Joe Biden has nominated Neera Tanden to the head the Office of Management and Budget, an important position in the administration. She is an awful person for a multiplicity of reasons, as Max Blumenthal explains, but Democrats are likely to go along with her nomination while Republicans will focus on how mean she was to them, with both ignoring the very real and substantive reasons why she should be nowhere near high office.
Neera Tanden raked in whopping donations from repressive right-wing foreign governments while she advanced their hardline policy priorities in Washington. Will the Senate ask her about these sordid arrangements?
The US Senate will convene hearings on the confirmation of Neera Tanden to lead President Joseph Biden’s Office of Management and Budget this February 9. Tanden is a veteran Democratic Party operative best known for her intemperate online commentary, fanatical loyalty to Hillary Clinton, and visceral loathing of anything remotely affiliated with Bernie Sanders.
While Democrats are almost certain to support Tanden’s confirmation in lockstep, and Sanders might even raise an approving mitten, her long record of inflammatory attacks on the GOP will be a central source of Republican opposition.
Yet when Tanden appears before the Senate, members of both parties may ignore a much more salient issue stemming from her leadership of the Center for American Progress (CAP), the Democratic Party-affiliated think tank in Washington DC where she currently serves as President and CEO.
Under Tanden’s watch, CAP raked in hefty donations from foreign governments and their lobbying operations, while churning out policy papers and organizing events that furthered those donors’ interests inside the Beltway. In almost every case, the foreign states that pumped money into CAP’s coffers were right-wing US allies seeking a more militaristic line from Washington against their regional adversaries.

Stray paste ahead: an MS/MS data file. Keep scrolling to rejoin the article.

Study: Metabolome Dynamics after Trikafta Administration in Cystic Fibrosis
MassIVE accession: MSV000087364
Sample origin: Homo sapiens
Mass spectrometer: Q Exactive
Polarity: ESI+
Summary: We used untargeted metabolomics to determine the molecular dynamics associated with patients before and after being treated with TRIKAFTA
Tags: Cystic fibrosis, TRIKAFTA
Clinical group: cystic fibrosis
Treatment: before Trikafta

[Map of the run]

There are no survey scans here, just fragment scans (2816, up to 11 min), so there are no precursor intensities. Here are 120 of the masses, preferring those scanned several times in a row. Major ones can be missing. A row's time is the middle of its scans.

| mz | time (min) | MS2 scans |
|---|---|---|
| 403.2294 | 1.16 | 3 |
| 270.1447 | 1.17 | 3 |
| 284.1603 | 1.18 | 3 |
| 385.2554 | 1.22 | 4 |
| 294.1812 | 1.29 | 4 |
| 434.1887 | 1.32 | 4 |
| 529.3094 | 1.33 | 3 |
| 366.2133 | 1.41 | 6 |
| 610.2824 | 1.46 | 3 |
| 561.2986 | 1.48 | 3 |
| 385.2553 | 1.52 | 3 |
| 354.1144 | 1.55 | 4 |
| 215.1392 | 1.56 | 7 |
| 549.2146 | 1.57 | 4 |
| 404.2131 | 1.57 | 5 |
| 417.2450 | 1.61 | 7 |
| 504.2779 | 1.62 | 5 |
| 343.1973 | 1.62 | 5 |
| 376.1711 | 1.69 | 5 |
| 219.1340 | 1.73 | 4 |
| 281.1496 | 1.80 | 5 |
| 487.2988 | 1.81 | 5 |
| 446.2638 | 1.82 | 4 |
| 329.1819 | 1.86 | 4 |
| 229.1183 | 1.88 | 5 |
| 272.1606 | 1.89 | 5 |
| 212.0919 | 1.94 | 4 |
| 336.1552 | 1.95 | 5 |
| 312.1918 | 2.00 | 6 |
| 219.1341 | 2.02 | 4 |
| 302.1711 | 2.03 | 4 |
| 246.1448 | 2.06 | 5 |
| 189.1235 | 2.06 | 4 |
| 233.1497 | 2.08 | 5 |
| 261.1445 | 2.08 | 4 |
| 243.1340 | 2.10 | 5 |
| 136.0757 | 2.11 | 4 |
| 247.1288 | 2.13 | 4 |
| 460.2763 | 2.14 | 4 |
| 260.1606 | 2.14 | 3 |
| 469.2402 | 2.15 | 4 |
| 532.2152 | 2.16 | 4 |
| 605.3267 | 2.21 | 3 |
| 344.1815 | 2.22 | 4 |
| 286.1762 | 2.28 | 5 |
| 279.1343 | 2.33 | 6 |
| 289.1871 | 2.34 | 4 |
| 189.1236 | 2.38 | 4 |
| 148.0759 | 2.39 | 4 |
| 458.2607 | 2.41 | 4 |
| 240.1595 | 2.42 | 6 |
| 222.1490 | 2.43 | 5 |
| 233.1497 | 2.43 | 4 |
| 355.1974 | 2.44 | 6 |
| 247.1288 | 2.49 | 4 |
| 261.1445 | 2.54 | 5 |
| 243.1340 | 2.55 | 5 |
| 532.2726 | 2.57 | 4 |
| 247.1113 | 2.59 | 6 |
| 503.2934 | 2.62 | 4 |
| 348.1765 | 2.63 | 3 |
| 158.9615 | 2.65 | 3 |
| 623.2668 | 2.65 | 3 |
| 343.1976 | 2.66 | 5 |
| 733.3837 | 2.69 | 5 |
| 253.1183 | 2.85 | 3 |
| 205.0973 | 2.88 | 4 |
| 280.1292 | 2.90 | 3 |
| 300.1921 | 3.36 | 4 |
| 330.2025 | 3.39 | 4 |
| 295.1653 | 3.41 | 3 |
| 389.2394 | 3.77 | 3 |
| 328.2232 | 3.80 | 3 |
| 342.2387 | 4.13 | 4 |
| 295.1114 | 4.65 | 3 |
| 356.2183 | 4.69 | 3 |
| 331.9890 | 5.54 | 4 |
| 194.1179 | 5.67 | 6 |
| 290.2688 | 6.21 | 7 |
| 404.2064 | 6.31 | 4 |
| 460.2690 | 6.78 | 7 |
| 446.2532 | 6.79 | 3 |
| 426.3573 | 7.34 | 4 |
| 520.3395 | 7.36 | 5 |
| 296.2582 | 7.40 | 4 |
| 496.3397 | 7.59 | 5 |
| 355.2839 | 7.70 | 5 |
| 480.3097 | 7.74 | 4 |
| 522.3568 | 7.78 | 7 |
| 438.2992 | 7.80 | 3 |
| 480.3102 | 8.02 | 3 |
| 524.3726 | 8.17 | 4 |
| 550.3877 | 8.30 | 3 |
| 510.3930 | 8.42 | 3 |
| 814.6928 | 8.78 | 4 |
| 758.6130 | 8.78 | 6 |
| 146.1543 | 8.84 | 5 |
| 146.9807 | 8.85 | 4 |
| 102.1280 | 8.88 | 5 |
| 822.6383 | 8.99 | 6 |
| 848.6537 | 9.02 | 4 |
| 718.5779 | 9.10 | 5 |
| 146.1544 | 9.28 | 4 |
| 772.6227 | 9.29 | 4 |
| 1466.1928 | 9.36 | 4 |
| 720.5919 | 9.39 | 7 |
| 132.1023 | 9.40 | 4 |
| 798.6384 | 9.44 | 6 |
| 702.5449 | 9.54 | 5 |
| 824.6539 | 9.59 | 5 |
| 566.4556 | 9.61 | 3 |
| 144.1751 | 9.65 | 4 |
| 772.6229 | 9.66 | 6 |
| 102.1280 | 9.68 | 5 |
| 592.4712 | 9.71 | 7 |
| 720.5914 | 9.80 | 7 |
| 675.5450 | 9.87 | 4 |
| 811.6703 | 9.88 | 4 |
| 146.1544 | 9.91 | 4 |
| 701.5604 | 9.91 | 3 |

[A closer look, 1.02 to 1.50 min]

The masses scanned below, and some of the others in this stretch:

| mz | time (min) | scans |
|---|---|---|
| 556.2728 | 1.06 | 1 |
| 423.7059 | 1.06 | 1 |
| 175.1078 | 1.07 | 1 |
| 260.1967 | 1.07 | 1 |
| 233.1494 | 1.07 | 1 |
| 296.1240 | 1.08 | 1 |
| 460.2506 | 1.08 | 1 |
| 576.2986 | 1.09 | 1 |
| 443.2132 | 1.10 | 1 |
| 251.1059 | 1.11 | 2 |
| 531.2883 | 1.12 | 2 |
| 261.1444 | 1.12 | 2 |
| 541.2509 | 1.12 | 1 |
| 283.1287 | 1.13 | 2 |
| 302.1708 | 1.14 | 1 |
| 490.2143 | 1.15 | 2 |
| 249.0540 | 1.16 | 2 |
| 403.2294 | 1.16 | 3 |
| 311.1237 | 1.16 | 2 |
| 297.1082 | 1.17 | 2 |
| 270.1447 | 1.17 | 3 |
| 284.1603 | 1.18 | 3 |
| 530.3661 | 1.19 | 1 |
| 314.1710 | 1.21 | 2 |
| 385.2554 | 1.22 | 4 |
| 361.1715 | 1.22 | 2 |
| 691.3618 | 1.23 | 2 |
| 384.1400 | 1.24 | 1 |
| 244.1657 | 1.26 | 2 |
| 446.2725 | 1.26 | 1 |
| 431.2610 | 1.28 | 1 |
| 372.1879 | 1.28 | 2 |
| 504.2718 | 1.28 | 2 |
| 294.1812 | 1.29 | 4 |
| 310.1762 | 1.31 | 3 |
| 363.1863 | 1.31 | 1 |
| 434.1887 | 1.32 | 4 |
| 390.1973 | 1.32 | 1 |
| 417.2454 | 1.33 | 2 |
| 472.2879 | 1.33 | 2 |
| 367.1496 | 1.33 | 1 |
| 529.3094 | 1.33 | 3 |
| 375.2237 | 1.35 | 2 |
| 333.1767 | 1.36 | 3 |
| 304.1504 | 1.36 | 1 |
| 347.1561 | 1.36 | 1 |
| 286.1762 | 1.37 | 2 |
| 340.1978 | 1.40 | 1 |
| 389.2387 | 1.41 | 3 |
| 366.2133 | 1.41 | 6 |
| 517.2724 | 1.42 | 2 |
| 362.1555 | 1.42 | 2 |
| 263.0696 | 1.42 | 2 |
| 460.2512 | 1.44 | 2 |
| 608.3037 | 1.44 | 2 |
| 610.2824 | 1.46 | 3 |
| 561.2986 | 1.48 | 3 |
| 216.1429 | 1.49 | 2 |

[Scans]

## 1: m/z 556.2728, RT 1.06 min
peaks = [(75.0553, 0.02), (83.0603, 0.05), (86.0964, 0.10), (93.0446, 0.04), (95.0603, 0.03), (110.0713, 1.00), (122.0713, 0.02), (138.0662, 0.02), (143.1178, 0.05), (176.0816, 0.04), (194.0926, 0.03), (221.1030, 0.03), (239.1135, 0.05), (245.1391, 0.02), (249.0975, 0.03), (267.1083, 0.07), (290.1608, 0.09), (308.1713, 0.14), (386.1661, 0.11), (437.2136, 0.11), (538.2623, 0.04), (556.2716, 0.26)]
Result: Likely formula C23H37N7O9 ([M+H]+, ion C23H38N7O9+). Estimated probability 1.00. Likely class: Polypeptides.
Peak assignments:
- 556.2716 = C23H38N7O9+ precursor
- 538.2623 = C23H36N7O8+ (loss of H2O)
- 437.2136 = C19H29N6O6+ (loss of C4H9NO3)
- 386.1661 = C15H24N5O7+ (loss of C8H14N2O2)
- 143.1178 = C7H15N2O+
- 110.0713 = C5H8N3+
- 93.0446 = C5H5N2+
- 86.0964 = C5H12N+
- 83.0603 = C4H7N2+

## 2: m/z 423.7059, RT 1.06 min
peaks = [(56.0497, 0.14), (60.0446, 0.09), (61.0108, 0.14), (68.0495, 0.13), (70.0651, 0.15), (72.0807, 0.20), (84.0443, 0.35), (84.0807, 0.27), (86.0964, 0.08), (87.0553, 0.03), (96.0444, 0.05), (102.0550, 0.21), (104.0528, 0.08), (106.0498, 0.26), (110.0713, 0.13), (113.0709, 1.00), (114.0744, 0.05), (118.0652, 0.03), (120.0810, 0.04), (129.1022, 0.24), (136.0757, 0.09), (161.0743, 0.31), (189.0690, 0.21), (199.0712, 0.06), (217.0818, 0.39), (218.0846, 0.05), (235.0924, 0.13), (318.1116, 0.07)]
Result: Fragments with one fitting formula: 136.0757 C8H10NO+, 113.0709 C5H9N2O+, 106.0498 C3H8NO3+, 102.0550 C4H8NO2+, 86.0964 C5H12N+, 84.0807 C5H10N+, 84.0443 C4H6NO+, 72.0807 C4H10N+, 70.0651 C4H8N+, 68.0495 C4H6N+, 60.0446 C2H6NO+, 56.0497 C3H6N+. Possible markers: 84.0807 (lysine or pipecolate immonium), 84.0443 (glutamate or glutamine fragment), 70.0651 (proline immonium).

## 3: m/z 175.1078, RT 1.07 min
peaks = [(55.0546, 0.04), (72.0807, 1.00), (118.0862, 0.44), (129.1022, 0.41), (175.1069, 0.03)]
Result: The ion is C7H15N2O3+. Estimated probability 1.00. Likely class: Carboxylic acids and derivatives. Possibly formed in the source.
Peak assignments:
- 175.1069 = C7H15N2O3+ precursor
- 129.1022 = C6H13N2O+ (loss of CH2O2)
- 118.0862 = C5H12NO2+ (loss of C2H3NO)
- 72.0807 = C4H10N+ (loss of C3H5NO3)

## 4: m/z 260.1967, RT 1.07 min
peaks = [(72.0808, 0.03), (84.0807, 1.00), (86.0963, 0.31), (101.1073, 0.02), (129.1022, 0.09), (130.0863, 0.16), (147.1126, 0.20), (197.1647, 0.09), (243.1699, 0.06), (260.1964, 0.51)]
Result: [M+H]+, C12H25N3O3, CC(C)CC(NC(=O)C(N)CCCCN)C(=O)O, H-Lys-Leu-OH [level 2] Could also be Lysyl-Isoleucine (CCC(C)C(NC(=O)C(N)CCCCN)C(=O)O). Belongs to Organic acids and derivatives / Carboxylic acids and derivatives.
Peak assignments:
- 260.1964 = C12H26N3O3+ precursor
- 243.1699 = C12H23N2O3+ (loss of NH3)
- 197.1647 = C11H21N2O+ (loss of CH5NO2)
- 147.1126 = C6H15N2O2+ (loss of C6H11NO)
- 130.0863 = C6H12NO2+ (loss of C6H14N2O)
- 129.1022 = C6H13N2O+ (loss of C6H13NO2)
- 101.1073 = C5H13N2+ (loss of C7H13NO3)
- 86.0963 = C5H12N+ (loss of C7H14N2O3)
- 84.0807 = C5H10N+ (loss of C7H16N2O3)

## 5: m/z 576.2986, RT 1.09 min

The donors included lobbyists for the apartheid regime of Israeli Prime Minister Benjamin Netanyahu, who enjoyed a friendly public forum with Tanden; the permanent monarchy of the United Arab Emirates (UAE), whose ambassador to the US publicly thanked CAP for a favorable report it published on the Middle East following a series of substantial donations; the right-wing nationalist government of Japan, whose former Prime Minister, Shinzo Abe, gained an audience with Tanden; and the administration of Taiwan, which apparently used CAP as a vehicle to campaign for a more hostile US policy toward China.
These apparent pay-for-play arrangements were defining features of Tanden’s time at the helm of one of the most heavily funded Beltway think tank operations. But strangely, as her confirmation to Biden’s OMB moves forward, even her fiercest adversaries in the Senate have not signaled any intent to scrutinize the ethical baggage she accumulated while pushing the Democratic Party to adopt a decidedly neoconservative foreign policy.
Money talks loudly in US politics and even though Tanden raised it from the most unsavory of sources, that will not be of concern to the neoliberal Democratic party establishment.